Bilstein is also ok, damping is on the stiff side.

Note if the car is a street machine, damping adjustability will be important to you so ask questions about the range of stiffness...race Vs. street

Sway bars will help but will not solve the "crispness" issues with respect to the F30's rolly polly, beach ball factory handling characteristics. I would do bars later when you figure out the wheel and tire size combo that works best for your car.

An LSD will also help but they are expensive for the f30 due to the "welded diff ring" amongst other things...such an anti-grass roots motorsports move!!!

Make no mistake, these f30 can hold their own on track...but they need work.

Last edited by brigade24; 09-12-2020 at 12:22 PM.. Reason: claritin clarity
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      09-14-2020, 10:14 AM   #7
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Originally Posted by brigade24 View Post
FK2 is an awesome dual purpose offering...its a front wheel drive miata with power. Honda did its homework with this car even with the minor issues it has.

If you would like to keep the costs down and you do not plan on doing the work yourself. I would be looking at a set of decent coilovers and swap out your rubber bushings (ALL OF THEM!!)...So control and thrust arm bushings up front should be swapped out along with the rear differential and rear sub frame bushings...i promise your car will come alive, especially the rear. if you are hell bent on getting FK2 levels of handling, you can expect to change the springs that come with the coilovers you buy...not a single manufacturer has the correct spring rates with their coilover packages. since that is inevitable, focus on the dampers...look at KW or Ohlins as their dampers are very good and they have some solid offerings that are reasonably priced and can do dual duty. they are probably more accessible because of where you are...take advantage of that.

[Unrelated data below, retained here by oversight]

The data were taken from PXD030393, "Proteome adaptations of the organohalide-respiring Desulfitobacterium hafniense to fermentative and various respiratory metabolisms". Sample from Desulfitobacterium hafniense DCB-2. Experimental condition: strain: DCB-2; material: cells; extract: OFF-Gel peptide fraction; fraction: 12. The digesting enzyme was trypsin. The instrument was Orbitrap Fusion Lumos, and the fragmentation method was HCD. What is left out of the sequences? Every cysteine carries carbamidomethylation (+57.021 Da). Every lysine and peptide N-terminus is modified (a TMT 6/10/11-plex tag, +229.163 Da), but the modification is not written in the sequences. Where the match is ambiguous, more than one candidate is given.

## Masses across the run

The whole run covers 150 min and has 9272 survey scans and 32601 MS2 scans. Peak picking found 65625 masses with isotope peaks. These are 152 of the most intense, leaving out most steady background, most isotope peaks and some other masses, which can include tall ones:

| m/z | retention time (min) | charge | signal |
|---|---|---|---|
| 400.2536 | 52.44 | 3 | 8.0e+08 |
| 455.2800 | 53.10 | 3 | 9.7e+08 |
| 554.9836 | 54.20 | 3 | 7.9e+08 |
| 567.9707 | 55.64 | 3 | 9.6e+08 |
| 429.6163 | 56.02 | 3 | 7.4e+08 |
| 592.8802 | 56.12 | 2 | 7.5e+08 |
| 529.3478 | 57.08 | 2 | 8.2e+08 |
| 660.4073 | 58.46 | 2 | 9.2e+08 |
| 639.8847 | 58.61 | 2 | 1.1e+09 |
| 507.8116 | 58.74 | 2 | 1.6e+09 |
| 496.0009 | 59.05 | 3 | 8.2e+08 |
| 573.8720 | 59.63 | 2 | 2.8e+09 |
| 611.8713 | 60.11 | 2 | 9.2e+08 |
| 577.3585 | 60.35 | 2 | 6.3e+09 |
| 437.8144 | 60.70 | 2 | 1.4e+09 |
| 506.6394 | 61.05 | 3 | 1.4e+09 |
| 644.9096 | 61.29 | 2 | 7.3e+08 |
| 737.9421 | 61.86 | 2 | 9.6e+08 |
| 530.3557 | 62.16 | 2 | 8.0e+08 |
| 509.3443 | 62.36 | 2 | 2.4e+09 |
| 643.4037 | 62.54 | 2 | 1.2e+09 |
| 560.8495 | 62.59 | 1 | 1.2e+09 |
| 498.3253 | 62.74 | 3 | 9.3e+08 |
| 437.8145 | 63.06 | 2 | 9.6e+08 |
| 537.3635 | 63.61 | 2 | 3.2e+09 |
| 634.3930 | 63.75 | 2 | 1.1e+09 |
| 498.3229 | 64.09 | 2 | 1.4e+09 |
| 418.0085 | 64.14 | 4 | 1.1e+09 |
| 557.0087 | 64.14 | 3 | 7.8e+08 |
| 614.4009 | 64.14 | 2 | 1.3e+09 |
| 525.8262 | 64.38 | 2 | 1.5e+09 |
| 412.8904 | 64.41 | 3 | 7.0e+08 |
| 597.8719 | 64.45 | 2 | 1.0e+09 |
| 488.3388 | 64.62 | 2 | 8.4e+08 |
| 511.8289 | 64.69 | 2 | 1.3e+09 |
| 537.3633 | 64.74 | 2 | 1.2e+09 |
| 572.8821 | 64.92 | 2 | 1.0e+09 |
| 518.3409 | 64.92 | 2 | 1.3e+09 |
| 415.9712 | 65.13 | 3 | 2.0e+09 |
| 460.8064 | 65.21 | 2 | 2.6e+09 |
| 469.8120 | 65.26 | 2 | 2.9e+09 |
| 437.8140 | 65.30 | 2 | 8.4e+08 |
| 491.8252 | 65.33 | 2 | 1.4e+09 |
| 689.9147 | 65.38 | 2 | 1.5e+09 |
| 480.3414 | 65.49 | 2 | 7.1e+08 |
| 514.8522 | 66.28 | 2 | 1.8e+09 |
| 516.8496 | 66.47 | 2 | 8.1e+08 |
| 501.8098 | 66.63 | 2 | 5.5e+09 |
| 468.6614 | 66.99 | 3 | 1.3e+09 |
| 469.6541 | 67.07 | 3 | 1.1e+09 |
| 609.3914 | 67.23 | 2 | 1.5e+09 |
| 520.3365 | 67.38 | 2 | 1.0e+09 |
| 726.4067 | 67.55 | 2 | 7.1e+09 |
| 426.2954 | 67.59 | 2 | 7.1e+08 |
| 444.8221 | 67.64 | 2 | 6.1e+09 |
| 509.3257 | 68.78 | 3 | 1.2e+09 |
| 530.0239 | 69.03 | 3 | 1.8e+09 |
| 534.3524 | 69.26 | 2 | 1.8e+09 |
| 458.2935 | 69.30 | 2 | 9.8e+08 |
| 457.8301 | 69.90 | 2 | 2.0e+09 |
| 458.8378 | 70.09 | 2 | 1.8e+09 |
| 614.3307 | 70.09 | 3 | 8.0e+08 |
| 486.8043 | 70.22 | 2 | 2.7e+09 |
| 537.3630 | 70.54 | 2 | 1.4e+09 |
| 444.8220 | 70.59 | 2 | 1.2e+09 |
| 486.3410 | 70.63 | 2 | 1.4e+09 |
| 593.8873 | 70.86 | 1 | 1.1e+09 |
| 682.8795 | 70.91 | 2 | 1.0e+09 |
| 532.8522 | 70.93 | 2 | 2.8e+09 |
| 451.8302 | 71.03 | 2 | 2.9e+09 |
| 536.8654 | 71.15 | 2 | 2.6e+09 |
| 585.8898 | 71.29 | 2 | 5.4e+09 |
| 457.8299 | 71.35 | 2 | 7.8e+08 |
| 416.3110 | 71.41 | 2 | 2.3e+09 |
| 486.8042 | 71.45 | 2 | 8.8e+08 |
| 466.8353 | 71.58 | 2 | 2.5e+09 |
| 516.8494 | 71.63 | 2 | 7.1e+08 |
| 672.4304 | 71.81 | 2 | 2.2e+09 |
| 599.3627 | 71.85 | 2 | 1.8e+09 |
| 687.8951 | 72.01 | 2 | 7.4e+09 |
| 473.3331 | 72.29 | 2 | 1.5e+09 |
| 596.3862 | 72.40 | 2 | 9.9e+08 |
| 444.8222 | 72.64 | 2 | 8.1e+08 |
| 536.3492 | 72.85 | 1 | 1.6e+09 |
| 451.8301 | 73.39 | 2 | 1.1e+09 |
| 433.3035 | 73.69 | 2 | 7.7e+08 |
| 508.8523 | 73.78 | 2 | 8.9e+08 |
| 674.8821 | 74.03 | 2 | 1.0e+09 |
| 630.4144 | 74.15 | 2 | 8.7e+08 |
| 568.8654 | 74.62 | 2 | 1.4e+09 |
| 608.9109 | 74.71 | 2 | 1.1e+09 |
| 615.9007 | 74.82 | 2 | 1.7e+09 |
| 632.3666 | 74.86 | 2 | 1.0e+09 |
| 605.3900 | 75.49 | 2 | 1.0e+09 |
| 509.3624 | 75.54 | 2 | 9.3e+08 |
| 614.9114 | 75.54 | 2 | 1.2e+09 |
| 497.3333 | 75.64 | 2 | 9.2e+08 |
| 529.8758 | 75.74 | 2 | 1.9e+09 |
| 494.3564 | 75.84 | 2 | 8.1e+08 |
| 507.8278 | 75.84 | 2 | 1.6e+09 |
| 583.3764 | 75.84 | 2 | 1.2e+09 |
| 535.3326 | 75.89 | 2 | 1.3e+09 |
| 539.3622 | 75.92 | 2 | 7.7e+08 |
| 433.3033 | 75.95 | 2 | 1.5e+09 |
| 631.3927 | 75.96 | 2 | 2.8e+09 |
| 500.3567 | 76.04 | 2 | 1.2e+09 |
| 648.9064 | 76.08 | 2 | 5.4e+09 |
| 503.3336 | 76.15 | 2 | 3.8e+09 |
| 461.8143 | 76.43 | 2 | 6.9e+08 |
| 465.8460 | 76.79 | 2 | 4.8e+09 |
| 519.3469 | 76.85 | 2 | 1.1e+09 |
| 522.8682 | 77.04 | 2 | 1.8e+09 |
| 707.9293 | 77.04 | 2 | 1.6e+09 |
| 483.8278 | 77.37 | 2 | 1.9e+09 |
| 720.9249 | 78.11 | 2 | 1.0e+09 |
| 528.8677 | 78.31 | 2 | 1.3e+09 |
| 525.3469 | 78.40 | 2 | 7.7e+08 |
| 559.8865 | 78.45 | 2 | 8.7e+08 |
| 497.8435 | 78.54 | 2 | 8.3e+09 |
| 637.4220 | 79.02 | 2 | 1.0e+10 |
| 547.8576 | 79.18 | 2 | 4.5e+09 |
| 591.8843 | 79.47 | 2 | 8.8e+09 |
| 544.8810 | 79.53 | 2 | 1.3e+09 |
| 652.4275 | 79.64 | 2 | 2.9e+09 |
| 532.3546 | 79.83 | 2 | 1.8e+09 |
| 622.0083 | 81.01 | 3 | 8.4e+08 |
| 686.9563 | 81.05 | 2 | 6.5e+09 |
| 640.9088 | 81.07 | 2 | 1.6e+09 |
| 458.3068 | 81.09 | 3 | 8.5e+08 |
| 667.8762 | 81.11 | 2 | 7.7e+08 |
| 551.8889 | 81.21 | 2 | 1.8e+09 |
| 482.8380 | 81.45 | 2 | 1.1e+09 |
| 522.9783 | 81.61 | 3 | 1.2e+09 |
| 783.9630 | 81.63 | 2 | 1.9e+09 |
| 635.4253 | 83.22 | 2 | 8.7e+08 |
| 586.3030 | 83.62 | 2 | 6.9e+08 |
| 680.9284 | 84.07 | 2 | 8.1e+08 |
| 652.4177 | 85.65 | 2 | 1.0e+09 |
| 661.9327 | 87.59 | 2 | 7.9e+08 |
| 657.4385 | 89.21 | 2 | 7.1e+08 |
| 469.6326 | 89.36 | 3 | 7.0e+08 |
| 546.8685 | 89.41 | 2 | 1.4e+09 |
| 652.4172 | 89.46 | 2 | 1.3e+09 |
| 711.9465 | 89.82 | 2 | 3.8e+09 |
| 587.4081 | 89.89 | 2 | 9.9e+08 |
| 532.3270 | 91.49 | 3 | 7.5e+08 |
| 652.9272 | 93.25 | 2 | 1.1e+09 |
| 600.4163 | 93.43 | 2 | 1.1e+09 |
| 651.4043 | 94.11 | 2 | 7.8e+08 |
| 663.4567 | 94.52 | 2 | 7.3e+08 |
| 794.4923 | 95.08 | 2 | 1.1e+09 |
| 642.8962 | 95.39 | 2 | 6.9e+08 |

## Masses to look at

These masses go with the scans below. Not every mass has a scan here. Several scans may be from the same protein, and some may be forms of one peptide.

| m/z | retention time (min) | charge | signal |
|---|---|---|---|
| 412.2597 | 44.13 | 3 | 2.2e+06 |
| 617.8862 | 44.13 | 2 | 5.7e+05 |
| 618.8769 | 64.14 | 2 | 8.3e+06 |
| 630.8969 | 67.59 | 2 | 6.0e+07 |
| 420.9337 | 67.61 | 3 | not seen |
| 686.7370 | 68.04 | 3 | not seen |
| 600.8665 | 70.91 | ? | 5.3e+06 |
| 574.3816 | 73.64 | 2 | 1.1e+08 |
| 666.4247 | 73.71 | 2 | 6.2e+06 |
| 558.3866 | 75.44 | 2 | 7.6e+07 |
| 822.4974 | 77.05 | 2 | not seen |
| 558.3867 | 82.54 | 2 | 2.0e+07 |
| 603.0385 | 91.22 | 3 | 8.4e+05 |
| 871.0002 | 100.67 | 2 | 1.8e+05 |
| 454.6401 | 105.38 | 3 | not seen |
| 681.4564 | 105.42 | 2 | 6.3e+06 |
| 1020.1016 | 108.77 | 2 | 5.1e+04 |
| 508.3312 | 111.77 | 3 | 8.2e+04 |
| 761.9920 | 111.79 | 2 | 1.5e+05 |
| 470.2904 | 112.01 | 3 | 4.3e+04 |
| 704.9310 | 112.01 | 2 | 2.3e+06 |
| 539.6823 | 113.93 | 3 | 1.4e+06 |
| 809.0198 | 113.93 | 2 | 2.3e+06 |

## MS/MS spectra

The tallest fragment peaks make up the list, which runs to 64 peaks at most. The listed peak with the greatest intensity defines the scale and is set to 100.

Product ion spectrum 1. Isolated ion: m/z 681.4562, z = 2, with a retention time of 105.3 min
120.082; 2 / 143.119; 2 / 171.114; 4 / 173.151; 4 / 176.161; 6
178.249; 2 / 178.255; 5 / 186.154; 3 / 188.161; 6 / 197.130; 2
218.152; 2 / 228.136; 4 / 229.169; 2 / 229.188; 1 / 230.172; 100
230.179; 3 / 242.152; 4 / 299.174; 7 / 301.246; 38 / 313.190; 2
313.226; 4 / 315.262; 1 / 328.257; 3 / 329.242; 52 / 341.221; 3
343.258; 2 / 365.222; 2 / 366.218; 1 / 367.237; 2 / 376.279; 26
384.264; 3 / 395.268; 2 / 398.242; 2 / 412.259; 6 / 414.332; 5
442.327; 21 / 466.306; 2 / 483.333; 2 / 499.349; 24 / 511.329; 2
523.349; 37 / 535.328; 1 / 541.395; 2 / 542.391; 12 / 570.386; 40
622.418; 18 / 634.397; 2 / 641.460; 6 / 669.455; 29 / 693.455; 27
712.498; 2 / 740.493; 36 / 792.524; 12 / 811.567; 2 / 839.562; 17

Bilstein is also ok, damping is on the stiff side.

Note if the car is a street machine, damping adjustability will be important to you so ask questions about the range of stiffness...race Vs. street

Sway bars will help but will not solve the "crispness" issues with respect to the F30's rolly polly, beach ball factory handling characteristics. I would do bars later when you figure out the wheel and tire size combo that works best for your car.

An LSD will also help but they are expensive for the f30 due to the "welded diff ring" amongst other things...such an anti-grass roots motorsports move!!!

Make no mistake, these f30 can hold their own on track...but they need work.
i'll be doing the work myself but i wanted to get a better idea of what to change, because to swap the sway bars is a far bigger job and not something i could do easily without a car lifter.....